TO the originator of the policy of advancing aviation by making the country “air‐minded” 1929 must seem, as he looks back on it, an outstanding year. And of all the items that call for record in the review probably the most significant is the start from Croydon on March 30 of the first Imperial Air Mail to India, later developed into a passenger‐carrying service. Like all new enterprises it has met with criticism. The mail takes eight days to reach Karachi by air, three days more by land to Bombay, and longer to other parts of India. It must be met by an internal Indian Air Mail.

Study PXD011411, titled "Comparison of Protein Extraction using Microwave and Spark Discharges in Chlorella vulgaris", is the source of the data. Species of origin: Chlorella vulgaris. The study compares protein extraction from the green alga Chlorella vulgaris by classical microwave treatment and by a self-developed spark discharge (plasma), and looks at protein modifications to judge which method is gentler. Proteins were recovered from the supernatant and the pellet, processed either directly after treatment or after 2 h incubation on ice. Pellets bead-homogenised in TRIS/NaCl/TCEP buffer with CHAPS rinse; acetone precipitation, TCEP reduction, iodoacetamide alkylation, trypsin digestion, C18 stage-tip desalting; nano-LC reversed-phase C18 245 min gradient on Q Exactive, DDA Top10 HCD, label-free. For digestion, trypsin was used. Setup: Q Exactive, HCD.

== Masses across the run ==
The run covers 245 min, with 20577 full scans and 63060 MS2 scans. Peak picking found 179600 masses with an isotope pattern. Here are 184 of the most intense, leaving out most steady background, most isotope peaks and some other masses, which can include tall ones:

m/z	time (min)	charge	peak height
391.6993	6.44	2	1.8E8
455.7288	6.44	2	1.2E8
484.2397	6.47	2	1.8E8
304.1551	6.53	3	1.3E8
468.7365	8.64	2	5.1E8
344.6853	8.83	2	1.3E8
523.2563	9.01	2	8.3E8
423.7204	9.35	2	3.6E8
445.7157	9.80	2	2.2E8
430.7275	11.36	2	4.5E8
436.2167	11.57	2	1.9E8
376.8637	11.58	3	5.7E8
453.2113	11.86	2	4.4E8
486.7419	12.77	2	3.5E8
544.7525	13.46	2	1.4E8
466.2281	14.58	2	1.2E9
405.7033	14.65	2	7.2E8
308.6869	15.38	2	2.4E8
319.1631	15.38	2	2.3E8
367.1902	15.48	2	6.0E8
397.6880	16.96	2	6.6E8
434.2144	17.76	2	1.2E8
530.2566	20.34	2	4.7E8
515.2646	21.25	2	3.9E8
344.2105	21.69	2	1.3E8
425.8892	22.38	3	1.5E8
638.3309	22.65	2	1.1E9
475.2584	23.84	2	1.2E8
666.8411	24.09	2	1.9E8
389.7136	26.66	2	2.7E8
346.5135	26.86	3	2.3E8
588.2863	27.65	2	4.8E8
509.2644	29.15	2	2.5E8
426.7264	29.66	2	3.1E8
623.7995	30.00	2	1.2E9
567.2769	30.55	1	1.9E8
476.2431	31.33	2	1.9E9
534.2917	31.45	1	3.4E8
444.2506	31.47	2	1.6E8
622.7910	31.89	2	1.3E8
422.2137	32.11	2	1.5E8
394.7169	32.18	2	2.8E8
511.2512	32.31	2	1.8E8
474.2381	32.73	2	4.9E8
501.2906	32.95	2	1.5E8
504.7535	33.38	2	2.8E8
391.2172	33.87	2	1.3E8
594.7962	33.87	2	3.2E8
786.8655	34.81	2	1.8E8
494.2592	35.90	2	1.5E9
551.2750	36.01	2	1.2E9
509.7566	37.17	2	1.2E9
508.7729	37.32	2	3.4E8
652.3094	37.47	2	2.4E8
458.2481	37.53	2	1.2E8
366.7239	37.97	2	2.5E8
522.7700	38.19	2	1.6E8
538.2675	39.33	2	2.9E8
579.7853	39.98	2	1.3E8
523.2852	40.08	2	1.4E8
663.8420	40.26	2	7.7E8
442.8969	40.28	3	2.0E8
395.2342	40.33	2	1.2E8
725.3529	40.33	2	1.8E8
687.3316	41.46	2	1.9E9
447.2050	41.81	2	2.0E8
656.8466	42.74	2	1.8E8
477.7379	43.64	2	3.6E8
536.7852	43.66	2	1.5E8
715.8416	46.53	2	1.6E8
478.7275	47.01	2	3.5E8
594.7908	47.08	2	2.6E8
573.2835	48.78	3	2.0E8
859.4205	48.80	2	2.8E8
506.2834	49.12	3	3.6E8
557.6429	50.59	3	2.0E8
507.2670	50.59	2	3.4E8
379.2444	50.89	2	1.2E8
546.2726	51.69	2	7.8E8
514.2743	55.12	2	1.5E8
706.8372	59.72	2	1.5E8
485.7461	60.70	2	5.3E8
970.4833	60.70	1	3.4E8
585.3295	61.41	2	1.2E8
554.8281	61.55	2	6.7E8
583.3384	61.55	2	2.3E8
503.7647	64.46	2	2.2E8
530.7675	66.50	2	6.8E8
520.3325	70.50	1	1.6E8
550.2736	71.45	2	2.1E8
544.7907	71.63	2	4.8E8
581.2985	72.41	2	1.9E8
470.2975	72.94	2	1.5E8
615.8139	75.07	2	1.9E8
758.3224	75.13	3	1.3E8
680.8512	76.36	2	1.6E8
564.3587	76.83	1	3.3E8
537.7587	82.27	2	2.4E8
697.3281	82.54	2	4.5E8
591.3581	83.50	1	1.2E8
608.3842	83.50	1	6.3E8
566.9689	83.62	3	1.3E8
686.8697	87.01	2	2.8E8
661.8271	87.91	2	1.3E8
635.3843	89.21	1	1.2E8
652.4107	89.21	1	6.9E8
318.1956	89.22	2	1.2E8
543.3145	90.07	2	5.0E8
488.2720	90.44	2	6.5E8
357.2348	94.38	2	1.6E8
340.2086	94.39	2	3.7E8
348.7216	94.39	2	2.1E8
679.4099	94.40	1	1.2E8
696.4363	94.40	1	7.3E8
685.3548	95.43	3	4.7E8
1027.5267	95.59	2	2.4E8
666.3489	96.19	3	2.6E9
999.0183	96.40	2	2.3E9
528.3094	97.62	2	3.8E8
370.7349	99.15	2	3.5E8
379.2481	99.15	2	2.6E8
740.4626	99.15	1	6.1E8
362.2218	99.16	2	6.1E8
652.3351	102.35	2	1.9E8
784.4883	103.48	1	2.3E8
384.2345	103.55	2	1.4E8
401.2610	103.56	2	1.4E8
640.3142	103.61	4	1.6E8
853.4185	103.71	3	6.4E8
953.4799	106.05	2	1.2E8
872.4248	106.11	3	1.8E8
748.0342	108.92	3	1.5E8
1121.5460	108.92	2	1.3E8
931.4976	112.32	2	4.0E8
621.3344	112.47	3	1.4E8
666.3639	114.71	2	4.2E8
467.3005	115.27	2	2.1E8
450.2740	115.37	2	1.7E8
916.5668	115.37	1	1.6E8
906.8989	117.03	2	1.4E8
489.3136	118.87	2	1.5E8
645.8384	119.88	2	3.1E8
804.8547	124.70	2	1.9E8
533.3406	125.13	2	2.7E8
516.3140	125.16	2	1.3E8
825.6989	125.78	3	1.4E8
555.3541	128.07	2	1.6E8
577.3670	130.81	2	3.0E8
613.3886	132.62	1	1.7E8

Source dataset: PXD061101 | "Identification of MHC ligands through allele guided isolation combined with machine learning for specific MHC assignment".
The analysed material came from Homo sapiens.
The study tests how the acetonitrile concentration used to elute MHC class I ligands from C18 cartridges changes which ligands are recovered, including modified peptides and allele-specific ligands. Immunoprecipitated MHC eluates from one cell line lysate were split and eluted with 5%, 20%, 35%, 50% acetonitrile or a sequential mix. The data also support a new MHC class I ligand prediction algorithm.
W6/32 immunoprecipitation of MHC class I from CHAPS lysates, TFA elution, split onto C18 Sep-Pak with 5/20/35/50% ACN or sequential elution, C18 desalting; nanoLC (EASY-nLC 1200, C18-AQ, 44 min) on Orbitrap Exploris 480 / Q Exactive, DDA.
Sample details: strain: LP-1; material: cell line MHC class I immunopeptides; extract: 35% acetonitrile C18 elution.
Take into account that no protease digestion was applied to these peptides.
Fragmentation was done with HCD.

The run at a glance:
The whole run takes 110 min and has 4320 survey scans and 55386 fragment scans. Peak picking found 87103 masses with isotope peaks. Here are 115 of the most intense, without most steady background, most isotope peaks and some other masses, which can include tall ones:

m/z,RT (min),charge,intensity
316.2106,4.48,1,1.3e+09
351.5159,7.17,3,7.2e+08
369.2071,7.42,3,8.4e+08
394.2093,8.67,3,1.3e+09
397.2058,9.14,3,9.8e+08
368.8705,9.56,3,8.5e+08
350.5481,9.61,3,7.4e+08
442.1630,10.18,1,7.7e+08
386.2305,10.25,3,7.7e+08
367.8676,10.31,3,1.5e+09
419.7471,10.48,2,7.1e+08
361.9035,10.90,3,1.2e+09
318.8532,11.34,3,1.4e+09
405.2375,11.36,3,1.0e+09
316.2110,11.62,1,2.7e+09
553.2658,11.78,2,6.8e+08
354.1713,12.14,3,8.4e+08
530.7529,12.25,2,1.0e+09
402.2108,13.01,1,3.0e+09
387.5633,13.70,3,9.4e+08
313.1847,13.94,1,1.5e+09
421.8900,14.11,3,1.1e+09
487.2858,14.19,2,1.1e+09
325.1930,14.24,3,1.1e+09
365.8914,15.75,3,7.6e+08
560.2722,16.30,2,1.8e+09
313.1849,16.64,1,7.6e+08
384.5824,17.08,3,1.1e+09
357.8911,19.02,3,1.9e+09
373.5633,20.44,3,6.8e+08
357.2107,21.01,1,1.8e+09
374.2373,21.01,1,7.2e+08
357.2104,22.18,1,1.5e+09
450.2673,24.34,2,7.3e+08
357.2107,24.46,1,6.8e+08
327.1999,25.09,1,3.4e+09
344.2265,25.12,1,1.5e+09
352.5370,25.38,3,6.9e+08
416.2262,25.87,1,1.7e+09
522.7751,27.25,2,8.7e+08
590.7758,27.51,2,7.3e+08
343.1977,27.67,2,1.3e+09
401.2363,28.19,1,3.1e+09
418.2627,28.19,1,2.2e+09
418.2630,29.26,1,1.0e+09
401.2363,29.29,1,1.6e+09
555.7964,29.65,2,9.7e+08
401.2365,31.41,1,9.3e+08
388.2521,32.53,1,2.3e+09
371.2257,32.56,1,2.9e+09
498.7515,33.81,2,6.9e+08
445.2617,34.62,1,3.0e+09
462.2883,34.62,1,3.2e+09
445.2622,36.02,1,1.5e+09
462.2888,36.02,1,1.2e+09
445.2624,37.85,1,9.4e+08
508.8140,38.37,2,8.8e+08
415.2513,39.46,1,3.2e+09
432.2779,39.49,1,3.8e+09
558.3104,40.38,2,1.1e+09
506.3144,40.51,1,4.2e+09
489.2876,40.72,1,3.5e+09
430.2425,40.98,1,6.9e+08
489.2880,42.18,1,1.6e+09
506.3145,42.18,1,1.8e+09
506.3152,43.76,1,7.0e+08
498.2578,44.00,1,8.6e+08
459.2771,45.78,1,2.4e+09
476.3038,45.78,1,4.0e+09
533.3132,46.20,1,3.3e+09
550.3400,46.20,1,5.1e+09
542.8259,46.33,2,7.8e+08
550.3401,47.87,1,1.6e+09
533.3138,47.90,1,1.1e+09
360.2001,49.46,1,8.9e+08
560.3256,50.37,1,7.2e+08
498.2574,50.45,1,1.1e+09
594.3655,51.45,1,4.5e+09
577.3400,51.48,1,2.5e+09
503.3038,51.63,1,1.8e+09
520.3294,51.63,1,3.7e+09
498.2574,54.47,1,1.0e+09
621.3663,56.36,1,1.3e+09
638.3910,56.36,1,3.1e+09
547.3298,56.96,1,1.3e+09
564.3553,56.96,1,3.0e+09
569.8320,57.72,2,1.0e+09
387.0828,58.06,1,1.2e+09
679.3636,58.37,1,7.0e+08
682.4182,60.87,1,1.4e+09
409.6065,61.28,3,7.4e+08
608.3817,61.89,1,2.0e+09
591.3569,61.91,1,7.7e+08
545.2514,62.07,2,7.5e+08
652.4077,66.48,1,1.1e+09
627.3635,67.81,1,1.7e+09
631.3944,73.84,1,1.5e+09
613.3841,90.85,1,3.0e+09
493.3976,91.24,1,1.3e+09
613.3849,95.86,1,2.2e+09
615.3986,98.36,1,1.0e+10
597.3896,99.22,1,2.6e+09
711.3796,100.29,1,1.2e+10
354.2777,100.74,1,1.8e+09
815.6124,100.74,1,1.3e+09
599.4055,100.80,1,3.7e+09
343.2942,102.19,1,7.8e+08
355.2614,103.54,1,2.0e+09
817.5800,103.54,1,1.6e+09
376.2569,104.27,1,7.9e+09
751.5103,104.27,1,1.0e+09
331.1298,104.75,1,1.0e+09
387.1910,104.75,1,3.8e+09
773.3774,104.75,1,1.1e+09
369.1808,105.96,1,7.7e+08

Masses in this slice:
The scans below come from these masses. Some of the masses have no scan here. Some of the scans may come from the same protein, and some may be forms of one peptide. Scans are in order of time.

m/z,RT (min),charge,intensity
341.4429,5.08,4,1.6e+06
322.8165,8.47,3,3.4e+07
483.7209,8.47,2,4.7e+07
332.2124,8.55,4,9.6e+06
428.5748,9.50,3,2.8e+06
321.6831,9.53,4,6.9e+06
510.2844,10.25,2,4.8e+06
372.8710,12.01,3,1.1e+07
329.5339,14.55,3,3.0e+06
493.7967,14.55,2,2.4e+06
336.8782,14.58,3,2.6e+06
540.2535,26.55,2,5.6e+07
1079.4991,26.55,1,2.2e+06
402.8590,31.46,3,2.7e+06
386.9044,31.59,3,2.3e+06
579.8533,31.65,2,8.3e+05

Farren, W.S. (1930), "Technical Progress in 1929: A Review of Achievements and the Lessons of Olympia With a Tribute to R 101's Designer and a Final Plea for Courage", Aircraft Engineering and Aerospace Technology, Vol. 2 No. 1, pp. 3-4. https://doi.org/10.1108/eb029220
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